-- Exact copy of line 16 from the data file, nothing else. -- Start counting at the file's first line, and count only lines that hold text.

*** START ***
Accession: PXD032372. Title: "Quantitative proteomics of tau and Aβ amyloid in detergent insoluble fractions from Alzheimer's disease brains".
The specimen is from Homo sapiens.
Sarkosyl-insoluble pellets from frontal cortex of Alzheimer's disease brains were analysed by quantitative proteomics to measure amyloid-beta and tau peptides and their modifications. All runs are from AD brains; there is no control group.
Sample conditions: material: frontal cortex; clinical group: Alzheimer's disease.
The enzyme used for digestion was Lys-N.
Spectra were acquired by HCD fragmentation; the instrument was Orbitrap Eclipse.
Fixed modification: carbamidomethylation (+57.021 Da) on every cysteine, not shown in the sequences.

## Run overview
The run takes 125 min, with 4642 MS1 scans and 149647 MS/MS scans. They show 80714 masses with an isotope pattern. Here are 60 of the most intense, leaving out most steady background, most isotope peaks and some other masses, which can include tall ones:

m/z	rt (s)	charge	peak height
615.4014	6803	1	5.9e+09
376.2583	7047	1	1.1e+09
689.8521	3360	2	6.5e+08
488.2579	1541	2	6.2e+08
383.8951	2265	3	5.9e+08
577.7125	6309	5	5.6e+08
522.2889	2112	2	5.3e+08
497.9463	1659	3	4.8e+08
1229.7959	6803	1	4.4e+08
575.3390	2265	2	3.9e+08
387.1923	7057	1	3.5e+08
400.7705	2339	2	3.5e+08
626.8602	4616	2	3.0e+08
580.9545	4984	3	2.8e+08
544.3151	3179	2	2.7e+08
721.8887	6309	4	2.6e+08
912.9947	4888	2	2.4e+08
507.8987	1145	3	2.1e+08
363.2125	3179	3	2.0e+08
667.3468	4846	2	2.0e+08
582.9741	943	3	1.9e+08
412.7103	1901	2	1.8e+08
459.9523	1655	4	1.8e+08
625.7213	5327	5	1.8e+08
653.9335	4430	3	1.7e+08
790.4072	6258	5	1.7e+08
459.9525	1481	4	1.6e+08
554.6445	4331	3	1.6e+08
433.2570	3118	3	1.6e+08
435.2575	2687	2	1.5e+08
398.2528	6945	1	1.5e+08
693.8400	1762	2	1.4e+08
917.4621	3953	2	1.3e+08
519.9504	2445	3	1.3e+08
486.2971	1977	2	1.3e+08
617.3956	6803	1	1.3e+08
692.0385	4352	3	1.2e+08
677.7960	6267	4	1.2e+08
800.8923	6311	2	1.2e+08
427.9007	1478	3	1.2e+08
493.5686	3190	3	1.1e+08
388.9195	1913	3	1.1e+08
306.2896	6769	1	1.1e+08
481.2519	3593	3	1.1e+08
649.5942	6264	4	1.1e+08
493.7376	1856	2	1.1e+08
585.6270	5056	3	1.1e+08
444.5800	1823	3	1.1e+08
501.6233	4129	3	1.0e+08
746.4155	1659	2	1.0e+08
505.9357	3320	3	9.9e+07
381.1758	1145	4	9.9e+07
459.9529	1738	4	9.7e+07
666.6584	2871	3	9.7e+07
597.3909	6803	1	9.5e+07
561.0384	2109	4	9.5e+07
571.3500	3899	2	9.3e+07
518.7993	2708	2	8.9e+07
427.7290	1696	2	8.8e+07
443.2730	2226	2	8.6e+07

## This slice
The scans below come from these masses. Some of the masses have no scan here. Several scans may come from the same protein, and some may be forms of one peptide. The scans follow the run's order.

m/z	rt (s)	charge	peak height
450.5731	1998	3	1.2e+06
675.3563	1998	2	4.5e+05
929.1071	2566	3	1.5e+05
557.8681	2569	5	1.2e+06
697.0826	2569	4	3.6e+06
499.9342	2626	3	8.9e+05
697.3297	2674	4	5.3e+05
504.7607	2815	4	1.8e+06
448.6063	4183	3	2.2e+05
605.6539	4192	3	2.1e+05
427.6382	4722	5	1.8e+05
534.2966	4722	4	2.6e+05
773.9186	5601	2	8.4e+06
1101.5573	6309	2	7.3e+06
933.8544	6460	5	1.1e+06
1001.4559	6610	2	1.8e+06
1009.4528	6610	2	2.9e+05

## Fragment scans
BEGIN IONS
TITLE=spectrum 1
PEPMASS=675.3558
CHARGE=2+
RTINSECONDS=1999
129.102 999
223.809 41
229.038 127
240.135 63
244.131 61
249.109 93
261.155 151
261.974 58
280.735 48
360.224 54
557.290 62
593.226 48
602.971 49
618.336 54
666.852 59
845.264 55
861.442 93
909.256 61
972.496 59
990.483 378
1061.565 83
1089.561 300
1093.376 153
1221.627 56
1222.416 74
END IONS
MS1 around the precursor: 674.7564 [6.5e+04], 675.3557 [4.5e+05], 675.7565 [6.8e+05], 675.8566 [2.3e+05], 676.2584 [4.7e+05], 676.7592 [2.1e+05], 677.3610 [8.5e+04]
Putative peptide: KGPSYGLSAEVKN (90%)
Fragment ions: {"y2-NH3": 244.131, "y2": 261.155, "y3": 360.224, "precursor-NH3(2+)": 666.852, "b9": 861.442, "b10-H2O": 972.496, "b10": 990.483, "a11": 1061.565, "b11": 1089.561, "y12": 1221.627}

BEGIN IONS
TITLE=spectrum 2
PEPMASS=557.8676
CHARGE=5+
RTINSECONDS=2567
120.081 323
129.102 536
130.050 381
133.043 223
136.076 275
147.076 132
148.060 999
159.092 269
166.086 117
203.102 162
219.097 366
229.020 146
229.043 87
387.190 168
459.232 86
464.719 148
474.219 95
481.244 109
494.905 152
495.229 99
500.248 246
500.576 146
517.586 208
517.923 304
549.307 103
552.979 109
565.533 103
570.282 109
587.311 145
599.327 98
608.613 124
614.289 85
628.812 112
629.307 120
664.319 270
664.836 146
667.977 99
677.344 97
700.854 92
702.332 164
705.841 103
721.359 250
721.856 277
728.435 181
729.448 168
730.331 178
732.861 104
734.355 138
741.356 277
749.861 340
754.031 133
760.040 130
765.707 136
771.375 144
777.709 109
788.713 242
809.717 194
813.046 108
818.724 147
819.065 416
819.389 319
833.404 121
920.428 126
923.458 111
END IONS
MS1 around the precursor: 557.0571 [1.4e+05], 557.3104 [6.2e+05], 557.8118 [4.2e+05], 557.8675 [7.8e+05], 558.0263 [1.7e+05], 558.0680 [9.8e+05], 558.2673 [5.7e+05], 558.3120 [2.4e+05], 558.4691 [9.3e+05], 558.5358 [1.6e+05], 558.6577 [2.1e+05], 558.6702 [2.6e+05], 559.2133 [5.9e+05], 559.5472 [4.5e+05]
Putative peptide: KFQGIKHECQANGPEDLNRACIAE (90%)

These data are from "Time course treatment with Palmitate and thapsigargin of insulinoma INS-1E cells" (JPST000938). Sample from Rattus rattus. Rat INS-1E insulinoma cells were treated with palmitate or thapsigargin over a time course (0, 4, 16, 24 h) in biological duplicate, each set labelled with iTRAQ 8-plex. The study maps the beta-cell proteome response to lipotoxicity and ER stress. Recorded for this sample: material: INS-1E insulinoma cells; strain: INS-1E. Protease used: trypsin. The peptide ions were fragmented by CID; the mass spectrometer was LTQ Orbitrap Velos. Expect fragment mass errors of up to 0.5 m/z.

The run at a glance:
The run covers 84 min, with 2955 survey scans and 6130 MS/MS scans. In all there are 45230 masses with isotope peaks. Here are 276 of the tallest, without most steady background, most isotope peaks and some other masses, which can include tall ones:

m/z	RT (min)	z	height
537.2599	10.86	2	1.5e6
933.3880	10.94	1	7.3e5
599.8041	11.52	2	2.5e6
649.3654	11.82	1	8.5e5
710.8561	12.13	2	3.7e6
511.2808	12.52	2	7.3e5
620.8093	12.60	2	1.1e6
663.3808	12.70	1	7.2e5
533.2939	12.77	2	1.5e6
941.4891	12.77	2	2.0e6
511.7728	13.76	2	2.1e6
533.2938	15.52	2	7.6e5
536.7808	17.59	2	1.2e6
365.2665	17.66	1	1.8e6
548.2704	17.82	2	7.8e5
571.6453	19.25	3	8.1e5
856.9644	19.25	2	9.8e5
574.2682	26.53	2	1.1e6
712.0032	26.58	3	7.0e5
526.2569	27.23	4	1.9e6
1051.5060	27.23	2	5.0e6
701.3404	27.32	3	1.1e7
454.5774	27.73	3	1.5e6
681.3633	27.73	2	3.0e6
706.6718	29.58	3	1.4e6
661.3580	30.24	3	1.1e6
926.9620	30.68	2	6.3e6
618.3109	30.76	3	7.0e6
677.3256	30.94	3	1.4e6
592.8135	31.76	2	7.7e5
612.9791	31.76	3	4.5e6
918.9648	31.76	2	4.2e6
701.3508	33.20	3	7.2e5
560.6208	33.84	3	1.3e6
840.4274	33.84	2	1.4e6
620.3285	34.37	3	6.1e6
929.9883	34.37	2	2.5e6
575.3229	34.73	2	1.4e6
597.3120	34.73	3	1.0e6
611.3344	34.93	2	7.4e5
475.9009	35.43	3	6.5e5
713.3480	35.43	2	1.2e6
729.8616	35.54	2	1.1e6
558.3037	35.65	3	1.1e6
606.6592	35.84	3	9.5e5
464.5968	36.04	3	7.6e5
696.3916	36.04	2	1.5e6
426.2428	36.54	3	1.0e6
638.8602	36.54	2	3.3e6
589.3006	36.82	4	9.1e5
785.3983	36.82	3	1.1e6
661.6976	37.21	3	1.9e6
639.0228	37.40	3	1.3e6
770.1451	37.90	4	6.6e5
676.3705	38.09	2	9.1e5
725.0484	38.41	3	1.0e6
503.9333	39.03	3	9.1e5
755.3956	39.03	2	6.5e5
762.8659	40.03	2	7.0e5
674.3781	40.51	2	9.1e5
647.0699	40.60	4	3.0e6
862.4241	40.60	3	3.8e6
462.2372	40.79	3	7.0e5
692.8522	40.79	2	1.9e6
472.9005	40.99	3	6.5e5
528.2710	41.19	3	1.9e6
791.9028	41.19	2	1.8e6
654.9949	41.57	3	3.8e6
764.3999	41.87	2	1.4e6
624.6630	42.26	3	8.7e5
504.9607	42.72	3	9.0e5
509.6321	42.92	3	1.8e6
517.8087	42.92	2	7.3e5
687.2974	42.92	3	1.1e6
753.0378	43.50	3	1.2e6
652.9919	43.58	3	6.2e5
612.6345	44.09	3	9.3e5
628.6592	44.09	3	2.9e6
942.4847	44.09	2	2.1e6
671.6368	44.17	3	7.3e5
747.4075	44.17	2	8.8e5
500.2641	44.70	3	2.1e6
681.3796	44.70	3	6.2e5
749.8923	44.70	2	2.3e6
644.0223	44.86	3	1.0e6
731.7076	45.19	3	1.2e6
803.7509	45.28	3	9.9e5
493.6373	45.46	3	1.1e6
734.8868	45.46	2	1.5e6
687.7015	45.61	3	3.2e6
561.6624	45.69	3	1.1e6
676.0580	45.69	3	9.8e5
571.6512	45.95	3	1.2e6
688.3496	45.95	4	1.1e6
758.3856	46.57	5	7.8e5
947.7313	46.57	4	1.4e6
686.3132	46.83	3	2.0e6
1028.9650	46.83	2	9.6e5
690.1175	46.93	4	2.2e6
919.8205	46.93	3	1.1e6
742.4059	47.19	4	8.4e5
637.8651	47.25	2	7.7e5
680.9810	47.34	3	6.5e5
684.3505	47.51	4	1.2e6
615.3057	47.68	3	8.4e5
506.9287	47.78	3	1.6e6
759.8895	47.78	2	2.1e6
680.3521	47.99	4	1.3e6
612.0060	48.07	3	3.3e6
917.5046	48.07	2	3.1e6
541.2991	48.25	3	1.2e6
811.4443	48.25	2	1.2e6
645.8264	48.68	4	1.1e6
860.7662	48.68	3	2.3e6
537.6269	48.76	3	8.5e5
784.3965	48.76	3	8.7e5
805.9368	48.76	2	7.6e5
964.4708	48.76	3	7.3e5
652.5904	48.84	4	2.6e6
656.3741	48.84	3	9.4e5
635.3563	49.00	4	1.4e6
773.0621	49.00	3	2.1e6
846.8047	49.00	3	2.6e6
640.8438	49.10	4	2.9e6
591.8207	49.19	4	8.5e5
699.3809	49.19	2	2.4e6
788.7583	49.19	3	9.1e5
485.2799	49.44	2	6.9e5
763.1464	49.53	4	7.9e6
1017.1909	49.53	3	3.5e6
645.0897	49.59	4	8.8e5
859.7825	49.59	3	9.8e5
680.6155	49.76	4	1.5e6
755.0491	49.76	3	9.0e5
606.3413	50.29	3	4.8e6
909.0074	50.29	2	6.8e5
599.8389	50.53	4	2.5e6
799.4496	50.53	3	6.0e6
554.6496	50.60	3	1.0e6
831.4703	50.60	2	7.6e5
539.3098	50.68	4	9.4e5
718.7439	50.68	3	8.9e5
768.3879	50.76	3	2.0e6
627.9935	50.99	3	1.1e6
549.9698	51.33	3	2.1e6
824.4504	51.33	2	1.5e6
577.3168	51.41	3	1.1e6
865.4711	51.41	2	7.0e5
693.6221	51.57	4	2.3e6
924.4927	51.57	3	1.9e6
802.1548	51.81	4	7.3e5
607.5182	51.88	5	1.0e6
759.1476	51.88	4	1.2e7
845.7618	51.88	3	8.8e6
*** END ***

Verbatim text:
577.7125	6309	5	5.6e+08